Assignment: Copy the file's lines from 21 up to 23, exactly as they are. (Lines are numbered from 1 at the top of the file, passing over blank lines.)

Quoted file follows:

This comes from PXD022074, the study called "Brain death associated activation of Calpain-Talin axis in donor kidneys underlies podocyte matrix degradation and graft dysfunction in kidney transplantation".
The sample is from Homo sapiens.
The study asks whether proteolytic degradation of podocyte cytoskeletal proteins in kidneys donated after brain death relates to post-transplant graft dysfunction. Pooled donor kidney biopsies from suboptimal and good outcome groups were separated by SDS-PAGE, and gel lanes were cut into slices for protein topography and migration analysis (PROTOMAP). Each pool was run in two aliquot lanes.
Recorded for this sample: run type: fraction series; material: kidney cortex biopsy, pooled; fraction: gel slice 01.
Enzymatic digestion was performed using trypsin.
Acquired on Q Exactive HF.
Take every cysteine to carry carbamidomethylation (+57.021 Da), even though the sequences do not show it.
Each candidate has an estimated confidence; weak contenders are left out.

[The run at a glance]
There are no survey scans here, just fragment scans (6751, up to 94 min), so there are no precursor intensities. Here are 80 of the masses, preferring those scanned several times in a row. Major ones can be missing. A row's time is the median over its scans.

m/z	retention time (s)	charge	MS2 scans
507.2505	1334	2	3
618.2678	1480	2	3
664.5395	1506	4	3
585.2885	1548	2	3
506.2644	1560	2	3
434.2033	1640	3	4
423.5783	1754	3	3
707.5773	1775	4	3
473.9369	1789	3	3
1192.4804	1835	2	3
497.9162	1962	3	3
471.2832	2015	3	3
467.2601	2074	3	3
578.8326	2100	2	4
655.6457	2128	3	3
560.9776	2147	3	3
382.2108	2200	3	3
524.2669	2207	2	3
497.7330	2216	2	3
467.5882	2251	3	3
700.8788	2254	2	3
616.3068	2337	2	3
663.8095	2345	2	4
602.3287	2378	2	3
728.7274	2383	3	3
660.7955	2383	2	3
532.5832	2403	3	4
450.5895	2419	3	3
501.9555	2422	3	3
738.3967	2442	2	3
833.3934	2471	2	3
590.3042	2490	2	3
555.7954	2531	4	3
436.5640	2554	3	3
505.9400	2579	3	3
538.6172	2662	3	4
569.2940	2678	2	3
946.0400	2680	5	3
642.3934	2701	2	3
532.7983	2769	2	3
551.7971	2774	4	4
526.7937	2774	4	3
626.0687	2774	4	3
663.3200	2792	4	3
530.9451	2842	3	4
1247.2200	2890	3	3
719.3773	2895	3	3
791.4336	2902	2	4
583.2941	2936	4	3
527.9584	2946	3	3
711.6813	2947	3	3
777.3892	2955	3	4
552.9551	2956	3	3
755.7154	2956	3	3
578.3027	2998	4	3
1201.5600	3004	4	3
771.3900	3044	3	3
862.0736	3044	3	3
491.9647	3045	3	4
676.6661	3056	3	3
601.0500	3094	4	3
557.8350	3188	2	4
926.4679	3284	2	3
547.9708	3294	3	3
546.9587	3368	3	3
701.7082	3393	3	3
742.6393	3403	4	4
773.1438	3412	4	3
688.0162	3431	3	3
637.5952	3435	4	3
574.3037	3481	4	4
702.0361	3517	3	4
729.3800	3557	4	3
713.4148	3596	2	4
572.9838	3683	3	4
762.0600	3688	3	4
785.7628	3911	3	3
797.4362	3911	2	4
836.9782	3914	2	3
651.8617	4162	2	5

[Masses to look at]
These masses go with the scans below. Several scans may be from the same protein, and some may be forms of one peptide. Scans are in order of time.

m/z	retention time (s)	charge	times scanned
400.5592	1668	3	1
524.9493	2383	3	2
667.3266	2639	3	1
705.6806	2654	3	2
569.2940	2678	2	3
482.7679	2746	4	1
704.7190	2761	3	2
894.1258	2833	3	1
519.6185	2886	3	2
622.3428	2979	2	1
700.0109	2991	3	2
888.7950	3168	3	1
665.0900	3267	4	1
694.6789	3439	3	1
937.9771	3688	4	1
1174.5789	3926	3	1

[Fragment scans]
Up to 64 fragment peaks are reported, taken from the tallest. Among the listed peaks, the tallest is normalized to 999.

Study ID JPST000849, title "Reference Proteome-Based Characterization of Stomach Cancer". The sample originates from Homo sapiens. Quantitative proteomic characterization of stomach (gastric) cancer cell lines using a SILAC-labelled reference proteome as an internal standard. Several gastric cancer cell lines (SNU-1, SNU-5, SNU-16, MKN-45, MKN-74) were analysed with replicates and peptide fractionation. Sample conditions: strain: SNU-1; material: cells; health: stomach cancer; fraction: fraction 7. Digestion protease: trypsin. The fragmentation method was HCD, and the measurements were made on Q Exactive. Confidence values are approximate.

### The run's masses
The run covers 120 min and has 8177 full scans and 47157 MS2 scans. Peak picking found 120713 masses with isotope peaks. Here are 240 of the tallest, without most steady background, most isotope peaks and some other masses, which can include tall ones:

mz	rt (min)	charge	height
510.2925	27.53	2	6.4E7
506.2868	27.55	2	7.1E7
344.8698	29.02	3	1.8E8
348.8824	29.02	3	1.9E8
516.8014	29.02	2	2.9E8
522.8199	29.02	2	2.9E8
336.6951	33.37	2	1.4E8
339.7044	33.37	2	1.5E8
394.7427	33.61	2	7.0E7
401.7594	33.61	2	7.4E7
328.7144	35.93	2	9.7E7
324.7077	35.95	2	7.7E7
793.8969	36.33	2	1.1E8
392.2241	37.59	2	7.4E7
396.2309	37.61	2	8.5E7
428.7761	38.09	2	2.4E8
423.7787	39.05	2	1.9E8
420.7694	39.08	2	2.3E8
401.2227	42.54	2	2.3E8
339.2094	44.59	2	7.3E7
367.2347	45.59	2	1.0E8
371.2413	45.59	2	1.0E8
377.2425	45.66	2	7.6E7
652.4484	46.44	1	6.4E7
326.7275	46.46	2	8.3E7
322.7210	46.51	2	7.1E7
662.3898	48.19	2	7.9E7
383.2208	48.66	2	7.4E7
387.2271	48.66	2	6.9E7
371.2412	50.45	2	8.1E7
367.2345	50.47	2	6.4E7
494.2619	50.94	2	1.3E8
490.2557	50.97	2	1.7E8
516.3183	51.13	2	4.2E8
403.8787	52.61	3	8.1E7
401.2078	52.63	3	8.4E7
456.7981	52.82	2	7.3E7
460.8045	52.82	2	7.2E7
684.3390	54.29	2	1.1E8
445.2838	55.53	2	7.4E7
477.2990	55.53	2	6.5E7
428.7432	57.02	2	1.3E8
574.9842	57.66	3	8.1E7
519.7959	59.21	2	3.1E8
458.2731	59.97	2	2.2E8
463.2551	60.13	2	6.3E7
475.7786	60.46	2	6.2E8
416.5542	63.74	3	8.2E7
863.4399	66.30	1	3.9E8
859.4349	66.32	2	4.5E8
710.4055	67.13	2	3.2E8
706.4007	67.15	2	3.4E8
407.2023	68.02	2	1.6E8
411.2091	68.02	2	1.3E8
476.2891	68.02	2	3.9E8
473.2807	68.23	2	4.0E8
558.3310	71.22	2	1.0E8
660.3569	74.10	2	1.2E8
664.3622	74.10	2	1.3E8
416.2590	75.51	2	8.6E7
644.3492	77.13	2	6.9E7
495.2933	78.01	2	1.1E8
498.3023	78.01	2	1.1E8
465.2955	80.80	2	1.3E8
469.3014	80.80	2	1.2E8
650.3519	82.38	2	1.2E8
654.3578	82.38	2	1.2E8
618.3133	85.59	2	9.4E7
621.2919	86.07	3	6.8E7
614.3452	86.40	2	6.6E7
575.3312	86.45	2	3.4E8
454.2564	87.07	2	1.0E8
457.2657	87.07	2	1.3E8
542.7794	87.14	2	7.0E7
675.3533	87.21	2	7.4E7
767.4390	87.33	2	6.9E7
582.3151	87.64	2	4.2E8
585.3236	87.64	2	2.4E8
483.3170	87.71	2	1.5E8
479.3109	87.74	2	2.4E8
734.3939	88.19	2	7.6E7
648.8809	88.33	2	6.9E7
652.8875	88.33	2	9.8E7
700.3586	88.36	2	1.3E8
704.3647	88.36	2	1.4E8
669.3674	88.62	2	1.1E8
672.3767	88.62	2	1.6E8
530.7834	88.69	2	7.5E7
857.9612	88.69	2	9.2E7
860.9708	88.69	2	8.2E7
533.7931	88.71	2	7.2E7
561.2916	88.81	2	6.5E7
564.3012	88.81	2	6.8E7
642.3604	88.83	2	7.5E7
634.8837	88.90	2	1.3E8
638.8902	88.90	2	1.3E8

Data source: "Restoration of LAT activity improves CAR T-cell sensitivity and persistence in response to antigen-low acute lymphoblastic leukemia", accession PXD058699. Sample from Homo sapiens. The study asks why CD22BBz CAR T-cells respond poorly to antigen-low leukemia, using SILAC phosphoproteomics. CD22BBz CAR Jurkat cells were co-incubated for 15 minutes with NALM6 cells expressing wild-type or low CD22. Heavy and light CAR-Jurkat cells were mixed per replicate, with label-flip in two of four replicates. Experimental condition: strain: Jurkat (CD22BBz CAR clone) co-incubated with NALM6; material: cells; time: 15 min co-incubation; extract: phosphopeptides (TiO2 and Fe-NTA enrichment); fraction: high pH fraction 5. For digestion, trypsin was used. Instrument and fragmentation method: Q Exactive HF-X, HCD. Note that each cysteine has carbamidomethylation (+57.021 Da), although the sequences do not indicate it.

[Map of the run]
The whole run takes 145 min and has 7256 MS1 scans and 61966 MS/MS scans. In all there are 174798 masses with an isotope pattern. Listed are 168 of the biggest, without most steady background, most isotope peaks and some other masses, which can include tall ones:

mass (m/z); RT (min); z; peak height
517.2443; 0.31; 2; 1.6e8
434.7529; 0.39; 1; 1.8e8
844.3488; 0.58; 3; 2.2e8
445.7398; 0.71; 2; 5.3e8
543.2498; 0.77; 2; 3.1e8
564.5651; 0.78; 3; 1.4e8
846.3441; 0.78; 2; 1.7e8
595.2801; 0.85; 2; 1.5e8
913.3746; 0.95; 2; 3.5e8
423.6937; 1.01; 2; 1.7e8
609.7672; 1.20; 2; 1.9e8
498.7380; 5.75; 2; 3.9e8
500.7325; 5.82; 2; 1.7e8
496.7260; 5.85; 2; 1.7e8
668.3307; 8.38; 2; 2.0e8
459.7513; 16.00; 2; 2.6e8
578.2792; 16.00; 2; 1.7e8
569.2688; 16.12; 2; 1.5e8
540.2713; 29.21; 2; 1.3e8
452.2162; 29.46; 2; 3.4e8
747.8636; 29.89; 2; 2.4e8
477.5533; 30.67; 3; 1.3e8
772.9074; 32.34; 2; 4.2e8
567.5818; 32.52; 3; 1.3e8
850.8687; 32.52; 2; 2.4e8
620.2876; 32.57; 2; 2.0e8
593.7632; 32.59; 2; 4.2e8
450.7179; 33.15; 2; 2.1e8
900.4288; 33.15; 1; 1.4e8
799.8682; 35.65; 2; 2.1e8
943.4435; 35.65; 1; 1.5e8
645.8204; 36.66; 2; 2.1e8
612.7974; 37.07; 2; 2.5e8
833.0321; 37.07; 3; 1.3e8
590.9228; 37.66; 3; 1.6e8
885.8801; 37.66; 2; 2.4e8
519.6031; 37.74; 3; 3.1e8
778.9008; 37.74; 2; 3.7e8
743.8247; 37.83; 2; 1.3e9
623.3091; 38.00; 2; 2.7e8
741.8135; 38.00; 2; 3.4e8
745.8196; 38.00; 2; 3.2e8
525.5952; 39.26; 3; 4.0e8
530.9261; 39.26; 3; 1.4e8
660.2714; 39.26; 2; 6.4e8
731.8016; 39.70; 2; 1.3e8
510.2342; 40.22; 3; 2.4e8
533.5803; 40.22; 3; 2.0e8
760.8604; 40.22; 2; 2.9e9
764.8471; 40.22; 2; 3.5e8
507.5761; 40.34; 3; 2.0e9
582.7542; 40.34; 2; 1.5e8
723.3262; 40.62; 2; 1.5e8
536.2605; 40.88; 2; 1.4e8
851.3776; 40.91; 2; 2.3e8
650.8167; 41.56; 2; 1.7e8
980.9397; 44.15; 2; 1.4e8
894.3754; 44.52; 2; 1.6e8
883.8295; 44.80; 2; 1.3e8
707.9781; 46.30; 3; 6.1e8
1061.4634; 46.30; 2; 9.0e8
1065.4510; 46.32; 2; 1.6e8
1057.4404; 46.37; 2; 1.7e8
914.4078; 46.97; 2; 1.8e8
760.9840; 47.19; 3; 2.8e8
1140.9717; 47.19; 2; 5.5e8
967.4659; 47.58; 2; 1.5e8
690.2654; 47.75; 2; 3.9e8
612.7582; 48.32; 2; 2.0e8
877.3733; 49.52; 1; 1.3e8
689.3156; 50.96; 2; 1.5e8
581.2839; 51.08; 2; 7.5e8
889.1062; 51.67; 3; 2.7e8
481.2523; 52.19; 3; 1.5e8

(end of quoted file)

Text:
1192.4804	1835	2	3
497.9162	1962	3	3
471.2832	2015	3	3